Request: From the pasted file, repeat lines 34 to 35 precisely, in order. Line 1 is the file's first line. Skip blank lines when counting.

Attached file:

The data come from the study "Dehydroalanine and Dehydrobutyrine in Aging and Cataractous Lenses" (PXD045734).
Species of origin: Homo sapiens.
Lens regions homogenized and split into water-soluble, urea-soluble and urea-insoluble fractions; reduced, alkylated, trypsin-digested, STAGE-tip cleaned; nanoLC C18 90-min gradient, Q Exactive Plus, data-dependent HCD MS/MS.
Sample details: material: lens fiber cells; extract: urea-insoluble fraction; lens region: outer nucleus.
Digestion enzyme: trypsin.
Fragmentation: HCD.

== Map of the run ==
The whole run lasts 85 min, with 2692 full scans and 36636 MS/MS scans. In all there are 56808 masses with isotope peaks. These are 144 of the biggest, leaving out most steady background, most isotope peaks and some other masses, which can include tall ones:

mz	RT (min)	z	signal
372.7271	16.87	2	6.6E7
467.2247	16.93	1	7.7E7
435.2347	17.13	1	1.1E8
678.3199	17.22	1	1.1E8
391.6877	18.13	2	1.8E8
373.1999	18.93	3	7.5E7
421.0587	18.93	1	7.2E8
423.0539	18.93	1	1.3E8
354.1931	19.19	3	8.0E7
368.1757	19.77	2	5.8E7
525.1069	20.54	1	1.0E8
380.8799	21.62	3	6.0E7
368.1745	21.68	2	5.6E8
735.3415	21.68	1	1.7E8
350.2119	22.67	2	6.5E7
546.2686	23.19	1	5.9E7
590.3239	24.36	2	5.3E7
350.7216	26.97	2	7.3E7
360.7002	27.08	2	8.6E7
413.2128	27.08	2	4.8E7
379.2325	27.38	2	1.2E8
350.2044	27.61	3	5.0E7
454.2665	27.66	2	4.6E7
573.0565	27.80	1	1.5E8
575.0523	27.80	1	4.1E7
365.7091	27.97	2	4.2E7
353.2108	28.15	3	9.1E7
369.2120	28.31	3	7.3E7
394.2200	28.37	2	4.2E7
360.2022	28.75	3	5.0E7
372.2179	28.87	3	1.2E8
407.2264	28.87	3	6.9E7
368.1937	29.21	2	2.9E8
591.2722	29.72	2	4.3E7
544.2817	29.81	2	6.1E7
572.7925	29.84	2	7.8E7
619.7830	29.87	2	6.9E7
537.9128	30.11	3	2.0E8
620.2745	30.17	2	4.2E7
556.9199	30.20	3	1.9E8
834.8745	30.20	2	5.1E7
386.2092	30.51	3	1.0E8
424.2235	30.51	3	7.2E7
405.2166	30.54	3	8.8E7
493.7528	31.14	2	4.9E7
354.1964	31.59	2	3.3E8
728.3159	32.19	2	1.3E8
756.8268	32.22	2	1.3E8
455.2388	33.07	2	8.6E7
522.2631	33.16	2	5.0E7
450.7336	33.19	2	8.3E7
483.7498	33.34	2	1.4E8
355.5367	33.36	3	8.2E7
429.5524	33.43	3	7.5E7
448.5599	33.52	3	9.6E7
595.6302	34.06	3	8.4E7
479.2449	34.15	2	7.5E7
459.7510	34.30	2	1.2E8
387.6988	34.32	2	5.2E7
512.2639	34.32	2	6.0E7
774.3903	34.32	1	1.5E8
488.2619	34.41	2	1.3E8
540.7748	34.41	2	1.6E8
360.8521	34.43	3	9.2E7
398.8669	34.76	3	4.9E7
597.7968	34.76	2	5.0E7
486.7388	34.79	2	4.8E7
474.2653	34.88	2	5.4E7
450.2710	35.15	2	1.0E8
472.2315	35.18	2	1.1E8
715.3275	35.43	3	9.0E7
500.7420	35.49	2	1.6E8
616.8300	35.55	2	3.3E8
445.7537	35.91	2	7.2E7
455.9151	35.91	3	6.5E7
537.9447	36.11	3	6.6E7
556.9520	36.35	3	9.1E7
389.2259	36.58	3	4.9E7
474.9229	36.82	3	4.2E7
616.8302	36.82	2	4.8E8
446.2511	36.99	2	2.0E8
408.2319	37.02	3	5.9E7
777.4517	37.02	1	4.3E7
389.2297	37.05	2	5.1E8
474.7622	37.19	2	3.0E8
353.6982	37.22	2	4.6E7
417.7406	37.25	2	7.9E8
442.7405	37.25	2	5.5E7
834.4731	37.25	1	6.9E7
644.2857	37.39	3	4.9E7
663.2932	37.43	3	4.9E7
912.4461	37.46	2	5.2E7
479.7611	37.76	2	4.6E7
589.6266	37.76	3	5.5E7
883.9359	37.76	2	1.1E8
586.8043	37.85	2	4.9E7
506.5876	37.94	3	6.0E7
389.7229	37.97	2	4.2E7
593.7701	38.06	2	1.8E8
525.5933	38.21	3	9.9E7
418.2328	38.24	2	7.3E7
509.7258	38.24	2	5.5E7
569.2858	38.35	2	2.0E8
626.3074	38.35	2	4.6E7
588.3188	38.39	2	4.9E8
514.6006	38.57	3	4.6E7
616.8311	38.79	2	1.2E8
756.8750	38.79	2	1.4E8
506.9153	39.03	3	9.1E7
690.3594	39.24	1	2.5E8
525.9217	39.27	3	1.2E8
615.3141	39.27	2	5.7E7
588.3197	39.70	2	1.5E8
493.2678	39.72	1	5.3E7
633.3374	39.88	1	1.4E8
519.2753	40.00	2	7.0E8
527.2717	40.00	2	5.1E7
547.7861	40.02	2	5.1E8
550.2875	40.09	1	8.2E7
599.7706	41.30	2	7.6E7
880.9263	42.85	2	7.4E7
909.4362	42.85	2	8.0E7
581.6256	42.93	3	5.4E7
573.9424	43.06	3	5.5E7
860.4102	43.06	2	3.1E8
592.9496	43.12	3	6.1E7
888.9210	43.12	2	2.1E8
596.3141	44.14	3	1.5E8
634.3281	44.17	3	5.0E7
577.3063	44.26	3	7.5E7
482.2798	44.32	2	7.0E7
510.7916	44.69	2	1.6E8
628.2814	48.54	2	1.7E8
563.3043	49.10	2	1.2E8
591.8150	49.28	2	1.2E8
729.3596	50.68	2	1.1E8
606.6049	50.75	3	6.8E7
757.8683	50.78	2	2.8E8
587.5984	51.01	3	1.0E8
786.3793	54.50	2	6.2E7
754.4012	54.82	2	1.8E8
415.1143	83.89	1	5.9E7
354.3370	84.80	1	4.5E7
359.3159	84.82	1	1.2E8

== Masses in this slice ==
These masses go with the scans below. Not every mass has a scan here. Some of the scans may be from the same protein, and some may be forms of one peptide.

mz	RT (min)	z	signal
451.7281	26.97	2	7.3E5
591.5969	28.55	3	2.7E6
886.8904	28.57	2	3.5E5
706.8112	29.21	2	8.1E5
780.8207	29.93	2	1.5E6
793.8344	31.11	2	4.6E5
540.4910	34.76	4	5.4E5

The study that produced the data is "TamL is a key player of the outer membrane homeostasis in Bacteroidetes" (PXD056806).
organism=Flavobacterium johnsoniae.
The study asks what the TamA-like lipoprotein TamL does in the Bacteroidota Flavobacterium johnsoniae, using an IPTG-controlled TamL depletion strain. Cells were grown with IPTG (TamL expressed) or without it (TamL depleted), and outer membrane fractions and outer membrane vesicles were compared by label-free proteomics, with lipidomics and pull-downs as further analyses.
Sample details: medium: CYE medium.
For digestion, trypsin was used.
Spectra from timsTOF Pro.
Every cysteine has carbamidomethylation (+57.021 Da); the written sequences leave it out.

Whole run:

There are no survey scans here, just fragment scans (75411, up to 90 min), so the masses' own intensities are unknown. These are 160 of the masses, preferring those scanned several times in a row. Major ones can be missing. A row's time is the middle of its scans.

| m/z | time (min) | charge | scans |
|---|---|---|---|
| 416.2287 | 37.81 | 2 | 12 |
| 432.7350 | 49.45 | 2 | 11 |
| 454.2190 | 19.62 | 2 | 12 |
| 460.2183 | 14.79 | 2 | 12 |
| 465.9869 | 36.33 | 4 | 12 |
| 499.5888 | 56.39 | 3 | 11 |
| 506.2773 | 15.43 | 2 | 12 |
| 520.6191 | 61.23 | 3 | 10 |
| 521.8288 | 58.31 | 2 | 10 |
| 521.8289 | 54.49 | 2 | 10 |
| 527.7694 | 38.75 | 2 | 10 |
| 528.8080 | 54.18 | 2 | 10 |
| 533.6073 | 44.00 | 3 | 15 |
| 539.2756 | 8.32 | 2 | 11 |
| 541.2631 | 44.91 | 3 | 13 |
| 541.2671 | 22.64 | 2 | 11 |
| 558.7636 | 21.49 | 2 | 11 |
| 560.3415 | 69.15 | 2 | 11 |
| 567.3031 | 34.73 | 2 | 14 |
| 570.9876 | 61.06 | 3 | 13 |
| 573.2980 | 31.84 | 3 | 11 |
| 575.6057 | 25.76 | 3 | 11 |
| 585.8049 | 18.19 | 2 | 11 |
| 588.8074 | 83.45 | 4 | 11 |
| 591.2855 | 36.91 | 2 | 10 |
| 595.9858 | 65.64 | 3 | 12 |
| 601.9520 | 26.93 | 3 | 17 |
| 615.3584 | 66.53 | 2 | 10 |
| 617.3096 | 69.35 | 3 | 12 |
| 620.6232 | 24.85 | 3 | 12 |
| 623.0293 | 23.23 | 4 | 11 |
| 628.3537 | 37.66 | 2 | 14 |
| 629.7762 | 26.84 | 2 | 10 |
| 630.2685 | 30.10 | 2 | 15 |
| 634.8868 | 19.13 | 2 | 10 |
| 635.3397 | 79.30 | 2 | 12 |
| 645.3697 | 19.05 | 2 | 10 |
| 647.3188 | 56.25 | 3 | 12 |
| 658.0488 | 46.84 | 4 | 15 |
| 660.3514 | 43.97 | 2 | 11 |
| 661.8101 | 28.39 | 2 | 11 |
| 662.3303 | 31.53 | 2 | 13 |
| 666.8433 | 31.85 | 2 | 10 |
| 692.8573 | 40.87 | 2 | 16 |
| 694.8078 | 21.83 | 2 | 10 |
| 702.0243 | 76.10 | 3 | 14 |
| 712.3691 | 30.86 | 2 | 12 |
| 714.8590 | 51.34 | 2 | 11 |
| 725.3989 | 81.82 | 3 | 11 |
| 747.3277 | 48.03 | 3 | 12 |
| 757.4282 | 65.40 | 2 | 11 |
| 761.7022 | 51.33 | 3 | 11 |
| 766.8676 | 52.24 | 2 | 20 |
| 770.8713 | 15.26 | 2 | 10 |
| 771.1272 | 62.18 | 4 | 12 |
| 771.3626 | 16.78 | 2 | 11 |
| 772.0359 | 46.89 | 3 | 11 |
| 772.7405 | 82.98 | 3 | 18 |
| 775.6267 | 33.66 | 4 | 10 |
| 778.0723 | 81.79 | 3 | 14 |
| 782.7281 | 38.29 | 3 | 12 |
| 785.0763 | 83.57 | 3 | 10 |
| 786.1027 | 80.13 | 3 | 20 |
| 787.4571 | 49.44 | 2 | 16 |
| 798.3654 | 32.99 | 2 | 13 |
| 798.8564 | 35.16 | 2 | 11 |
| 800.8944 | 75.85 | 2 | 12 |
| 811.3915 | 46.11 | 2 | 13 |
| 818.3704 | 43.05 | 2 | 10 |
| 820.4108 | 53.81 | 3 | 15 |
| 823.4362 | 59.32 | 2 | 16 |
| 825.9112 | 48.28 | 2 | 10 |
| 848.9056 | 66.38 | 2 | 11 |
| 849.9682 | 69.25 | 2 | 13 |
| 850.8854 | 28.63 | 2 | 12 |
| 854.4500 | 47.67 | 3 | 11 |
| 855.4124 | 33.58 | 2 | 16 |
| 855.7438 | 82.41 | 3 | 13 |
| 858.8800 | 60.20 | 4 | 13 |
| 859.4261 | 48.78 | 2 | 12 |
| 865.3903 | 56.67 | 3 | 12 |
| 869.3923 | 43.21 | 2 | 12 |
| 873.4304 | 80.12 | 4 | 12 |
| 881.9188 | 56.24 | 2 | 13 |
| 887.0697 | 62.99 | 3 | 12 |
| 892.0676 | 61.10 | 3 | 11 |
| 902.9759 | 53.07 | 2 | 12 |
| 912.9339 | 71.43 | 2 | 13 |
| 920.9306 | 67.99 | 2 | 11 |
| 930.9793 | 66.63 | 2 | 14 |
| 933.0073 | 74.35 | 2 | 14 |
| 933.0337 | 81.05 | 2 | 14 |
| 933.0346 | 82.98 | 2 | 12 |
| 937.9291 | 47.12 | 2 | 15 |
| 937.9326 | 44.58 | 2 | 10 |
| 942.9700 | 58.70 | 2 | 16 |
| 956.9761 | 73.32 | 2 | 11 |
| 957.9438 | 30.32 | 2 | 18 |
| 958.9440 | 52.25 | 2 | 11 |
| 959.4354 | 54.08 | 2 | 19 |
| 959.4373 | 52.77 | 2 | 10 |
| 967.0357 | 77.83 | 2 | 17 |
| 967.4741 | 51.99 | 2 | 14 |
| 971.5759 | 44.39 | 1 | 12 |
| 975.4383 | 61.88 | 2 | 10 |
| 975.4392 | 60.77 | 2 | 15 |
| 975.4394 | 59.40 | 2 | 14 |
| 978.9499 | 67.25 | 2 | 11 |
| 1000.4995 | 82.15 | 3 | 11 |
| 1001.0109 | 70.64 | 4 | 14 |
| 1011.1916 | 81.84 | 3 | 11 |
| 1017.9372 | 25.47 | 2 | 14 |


575.0523	27.80	1	4.1E7
365.7091	27.97	2	4.2E7